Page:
Tech Titans: The Battle for Africa

Microsoft 4afrika initiative

Comments (0) Africa, Business, Featured


The tech giants are busy building in Africa as the continent represents a golden opportunity to reach new customers while transforming African society.

We all know the names Google, Facebook, Microsoft, and IBM. These are the tech titans who have forged the modern world we inhabit and hardly entities that the general public associates with Africa. However, foresight and innovation enabled these behemoths to propel the developed world to a new future. Now, the tech giants have foreseen that Africa’s future is one of abundant potential.

The reasons behind this trend are actually rather simple. Africa possesses 7 of the world’s 10 fastest growing economies. As a whole, Africa is the fastest growing region on earth. For tech companies this has created two general fronts on which to engage the continent. Firstly, this growth has led to the emergence of the African middle class. Tech companies suddenly have a new market in which consumers are hungry for their products. Secondly, this new market has enormous potential to grow. With limited tech infrastructure, such as internet access and mobile networks, the adoption of new technologies is still very much in its infancy across huge parts of the region. If top companies generate the conditions for mass tech usage, they stand to gain an enormous new customer base while improving the lives of millions; a veritable win-win situation.

Africa, a new frontier for Google, Facebook, Microsoft, IBM

Microsoft was arguably the first global tech company to take a major active interest in Africa. Three years ago, the company started its 4Afrika initiative. The $75m program was designed to train thousands of Africans either for their own businesses or for the company’s 22 African offices. Simultaneously the program focused on getting affordable smart devices into the hands of millions of new customers. Amrote Abdella, the regional director of the 4Afrika project said, “In order to drive the knowledge economy, we need to drive connectivity so Africans can create and access content.”

As a result the company is experiencing strong growth in the region. However, rather than resting on their laurels, Abdella went on to explain why Microsoft intends to build on its successes: “Three years down the road one of the things that we have learnt is that the need and the demand on Africa is about doubling down on investments we are making around connectivity and smart services.”

Digify, Project Loon, Link… Ambitious plans for Africa

Project Loon

Project Loon

The connectivity race is on in earnest. Google first tested the African waters back in 2012, with an SMS based version of its Gmail service. Today, their efforts have intensified while becoming more imaginative. Google intends to utilize its cheekily named “Project Loon” in the region. Loon is a network of communications balloons positioned high in the stratosphere that can be strategically maneuvered to provide connectivity in remote areas where coverage is lacking. Data is then passed through the balloon network before being transferred down to the global internet.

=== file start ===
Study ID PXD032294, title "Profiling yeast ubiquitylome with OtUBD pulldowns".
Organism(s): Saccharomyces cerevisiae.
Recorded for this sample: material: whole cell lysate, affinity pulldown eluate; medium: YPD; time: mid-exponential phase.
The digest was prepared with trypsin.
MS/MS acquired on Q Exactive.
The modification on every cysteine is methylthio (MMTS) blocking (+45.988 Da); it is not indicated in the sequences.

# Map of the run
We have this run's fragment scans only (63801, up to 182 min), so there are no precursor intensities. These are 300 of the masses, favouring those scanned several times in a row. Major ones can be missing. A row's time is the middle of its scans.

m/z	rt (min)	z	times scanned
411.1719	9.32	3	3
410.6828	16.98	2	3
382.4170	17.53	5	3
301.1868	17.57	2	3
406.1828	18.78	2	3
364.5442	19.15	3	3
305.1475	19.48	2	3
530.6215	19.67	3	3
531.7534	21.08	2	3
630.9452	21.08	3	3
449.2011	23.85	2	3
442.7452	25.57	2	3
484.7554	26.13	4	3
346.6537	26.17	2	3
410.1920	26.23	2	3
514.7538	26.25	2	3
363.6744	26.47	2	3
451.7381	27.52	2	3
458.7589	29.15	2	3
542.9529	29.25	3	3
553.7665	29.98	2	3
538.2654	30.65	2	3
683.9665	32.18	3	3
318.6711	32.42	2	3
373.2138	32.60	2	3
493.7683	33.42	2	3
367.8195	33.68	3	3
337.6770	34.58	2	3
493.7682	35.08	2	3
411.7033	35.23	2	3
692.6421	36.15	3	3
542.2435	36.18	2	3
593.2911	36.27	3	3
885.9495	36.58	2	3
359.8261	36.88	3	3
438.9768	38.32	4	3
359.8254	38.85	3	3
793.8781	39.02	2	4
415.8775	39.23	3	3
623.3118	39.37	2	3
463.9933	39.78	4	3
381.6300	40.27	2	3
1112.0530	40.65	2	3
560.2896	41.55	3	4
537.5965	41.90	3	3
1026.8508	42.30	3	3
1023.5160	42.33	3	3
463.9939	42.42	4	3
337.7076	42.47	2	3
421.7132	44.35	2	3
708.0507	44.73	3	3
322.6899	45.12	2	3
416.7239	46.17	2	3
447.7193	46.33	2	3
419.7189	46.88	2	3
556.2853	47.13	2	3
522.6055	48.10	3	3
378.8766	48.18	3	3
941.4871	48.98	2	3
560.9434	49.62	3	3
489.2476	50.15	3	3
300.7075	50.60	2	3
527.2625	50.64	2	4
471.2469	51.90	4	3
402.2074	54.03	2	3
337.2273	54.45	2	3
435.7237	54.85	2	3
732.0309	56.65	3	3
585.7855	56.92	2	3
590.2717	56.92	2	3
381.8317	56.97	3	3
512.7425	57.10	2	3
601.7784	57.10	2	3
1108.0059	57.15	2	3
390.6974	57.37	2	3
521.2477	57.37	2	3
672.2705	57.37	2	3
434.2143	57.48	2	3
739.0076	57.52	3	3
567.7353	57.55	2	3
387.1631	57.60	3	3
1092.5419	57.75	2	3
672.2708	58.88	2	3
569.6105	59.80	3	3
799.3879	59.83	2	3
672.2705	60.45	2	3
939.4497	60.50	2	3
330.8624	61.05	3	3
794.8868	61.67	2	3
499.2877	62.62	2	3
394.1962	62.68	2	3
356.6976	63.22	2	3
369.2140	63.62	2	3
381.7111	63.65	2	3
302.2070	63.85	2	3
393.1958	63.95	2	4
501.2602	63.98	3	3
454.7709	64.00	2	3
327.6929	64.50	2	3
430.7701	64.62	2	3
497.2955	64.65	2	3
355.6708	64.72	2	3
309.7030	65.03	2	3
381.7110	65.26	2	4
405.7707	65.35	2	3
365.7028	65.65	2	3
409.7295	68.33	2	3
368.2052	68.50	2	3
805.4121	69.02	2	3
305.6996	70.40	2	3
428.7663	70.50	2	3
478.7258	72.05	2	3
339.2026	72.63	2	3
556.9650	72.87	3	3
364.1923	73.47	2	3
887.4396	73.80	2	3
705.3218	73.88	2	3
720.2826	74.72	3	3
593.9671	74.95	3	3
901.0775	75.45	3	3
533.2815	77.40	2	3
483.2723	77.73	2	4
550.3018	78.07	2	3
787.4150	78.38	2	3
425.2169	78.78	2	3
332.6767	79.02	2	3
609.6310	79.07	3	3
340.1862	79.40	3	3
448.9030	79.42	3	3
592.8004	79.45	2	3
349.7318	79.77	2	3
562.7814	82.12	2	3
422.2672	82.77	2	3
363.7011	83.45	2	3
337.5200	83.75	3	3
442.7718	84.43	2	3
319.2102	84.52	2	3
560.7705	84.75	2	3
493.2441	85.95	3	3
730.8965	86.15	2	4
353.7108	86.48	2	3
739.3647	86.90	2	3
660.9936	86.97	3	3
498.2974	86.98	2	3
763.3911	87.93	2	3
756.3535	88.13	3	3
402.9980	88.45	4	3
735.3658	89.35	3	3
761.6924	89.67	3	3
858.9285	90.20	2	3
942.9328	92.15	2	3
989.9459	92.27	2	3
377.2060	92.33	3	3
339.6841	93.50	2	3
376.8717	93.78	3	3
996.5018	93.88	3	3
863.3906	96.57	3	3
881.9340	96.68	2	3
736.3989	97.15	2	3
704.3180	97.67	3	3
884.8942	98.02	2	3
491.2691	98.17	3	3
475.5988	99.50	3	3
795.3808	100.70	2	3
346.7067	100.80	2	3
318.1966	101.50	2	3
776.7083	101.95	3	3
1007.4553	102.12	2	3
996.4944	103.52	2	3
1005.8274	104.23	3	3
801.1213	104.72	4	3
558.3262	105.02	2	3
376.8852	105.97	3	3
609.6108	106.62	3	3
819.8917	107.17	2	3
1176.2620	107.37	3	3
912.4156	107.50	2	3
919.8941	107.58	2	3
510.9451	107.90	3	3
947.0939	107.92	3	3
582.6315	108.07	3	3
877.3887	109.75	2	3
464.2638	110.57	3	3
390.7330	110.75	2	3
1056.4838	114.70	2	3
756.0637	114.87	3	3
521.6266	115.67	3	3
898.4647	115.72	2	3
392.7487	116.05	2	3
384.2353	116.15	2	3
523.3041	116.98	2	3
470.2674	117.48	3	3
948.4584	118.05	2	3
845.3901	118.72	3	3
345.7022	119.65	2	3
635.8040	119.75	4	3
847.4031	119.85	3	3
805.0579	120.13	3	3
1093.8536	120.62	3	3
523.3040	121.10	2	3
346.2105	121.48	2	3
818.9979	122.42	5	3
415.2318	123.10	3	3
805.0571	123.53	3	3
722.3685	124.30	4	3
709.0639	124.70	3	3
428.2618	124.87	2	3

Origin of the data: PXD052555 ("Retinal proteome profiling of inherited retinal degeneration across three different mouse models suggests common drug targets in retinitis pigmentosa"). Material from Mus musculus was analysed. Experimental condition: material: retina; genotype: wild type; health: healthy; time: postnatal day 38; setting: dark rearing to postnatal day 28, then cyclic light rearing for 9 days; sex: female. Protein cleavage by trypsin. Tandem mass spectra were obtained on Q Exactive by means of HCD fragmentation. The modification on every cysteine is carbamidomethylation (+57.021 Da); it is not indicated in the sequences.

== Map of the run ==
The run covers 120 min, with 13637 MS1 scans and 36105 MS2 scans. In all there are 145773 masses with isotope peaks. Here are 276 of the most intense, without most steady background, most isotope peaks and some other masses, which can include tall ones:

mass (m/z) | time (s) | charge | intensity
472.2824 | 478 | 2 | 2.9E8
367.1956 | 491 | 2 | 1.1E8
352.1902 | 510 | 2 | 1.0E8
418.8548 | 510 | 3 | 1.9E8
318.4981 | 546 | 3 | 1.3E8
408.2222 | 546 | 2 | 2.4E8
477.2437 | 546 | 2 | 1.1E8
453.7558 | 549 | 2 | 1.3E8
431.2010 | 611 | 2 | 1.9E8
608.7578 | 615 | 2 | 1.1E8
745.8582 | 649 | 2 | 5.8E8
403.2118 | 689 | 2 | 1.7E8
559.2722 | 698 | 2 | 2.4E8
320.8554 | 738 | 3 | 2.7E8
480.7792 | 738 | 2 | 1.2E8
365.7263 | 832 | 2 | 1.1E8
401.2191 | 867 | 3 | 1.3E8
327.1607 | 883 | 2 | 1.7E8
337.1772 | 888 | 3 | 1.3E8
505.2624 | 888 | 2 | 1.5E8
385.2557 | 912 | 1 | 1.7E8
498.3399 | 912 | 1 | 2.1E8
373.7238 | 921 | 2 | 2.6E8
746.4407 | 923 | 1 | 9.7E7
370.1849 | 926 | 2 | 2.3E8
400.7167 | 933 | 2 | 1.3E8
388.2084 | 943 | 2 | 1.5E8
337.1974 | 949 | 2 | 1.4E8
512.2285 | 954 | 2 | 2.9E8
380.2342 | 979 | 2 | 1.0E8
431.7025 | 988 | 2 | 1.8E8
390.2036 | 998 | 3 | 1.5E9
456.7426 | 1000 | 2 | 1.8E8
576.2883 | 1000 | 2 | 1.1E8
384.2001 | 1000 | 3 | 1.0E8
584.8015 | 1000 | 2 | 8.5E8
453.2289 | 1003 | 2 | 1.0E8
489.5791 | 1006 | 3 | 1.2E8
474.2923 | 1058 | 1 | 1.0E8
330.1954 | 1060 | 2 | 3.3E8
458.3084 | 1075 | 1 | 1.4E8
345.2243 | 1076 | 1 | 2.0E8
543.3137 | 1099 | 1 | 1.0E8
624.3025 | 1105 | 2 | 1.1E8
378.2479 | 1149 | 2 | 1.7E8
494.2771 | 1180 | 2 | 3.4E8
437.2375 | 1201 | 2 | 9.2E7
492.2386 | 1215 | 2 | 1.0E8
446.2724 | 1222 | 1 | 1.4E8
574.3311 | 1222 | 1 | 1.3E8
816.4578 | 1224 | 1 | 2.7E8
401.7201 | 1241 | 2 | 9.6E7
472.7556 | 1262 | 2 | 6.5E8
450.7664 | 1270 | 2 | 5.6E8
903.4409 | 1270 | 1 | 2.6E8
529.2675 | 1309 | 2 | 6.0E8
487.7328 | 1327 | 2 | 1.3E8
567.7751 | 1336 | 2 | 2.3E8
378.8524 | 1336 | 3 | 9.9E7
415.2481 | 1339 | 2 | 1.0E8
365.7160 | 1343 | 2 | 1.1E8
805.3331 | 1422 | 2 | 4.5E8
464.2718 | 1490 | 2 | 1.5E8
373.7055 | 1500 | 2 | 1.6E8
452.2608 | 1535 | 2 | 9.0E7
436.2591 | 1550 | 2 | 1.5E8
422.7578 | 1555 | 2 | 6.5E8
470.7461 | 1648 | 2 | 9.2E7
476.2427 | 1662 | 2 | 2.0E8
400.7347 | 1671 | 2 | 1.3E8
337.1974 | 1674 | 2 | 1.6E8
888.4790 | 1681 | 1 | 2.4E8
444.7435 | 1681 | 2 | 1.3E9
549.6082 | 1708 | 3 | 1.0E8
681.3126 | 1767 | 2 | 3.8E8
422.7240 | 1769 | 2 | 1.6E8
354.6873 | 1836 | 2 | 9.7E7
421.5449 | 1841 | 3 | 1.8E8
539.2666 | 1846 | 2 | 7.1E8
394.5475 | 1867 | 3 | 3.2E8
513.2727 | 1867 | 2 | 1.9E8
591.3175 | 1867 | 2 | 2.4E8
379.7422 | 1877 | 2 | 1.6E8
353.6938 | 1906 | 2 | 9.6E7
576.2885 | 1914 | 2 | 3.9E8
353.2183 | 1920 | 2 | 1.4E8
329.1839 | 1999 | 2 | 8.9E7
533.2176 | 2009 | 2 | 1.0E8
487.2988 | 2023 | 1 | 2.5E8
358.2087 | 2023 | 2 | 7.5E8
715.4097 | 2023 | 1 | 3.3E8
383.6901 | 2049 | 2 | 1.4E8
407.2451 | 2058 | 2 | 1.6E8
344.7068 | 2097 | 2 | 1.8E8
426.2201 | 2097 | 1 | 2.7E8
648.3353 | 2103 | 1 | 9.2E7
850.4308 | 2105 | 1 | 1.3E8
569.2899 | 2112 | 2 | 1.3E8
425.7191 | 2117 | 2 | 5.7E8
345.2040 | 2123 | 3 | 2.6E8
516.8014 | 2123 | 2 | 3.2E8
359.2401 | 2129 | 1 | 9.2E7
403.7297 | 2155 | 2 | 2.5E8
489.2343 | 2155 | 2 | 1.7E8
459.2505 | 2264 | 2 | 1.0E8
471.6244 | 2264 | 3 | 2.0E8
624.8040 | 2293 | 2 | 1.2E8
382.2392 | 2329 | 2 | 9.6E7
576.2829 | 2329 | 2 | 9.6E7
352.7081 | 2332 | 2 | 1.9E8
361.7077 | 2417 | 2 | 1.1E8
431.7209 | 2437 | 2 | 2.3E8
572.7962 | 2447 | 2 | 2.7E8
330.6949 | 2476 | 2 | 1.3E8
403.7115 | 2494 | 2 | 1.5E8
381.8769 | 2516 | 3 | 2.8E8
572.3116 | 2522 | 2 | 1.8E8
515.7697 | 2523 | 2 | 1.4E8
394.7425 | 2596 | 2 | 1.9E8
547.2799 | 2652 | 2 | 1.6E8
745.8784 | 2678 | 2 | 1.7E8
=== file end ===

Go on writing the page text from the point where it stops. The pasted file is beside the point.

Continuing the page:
Google has two other notable initiatives in the region, Link and Digify. Link has seen the installation of metro fiber optic Wi-Fi networks across Uganda and Kampala, with a further roll-out underway in Ghana. Digify is a major commitment to train 1 million Africans in digital skills. Google spokeswoman Michelle Atagana explained the strategy behind the project: “The idea is to improve people’s skills so that they can increase their chances of becoming employed or start their own businesses.”

Not to be bested, Facebook is focused on waging ambitious campaigns in the booming new market. In 2015, the social media giant opened its first African office in Johannesburg. Additionally, Facebook CEO Mark Zuckerberg highlighted plans to provide satellite internet to rural areas of sub-Saharan Africa. He explained why he felt the move was key by saying, “To connect people living in remote regions, traditional connectivity infrastructure is often difficult and inefficient, so we need to invent new technologies.”

Investing to impact

IBM has also been incredibly busy in Africa in recent years. The company has opened new research centers, invested in local businesses, funded a $60m computer skills program, and created new initiatives designed to drive the usage of big data, analytics and cloud computing. Dr. Kamal Bhattacharya, the director of IBM Research explained why the company is taking such a significant interest: “As scientists we believe that science and technology is an enabler to express your needs, it is an enabler to shape your own future. And this is why IBM is making this very significant investment into Africa.”

Where the tech giants go, immense progress and social transformation follows. Economically, Africa will benefit immeasurably as the continent gains skills and business is increasingly done in today’s tech space. Socially, Africans will be able to access a global treasure trove of information, use life changing services and communicate in a way never before possible.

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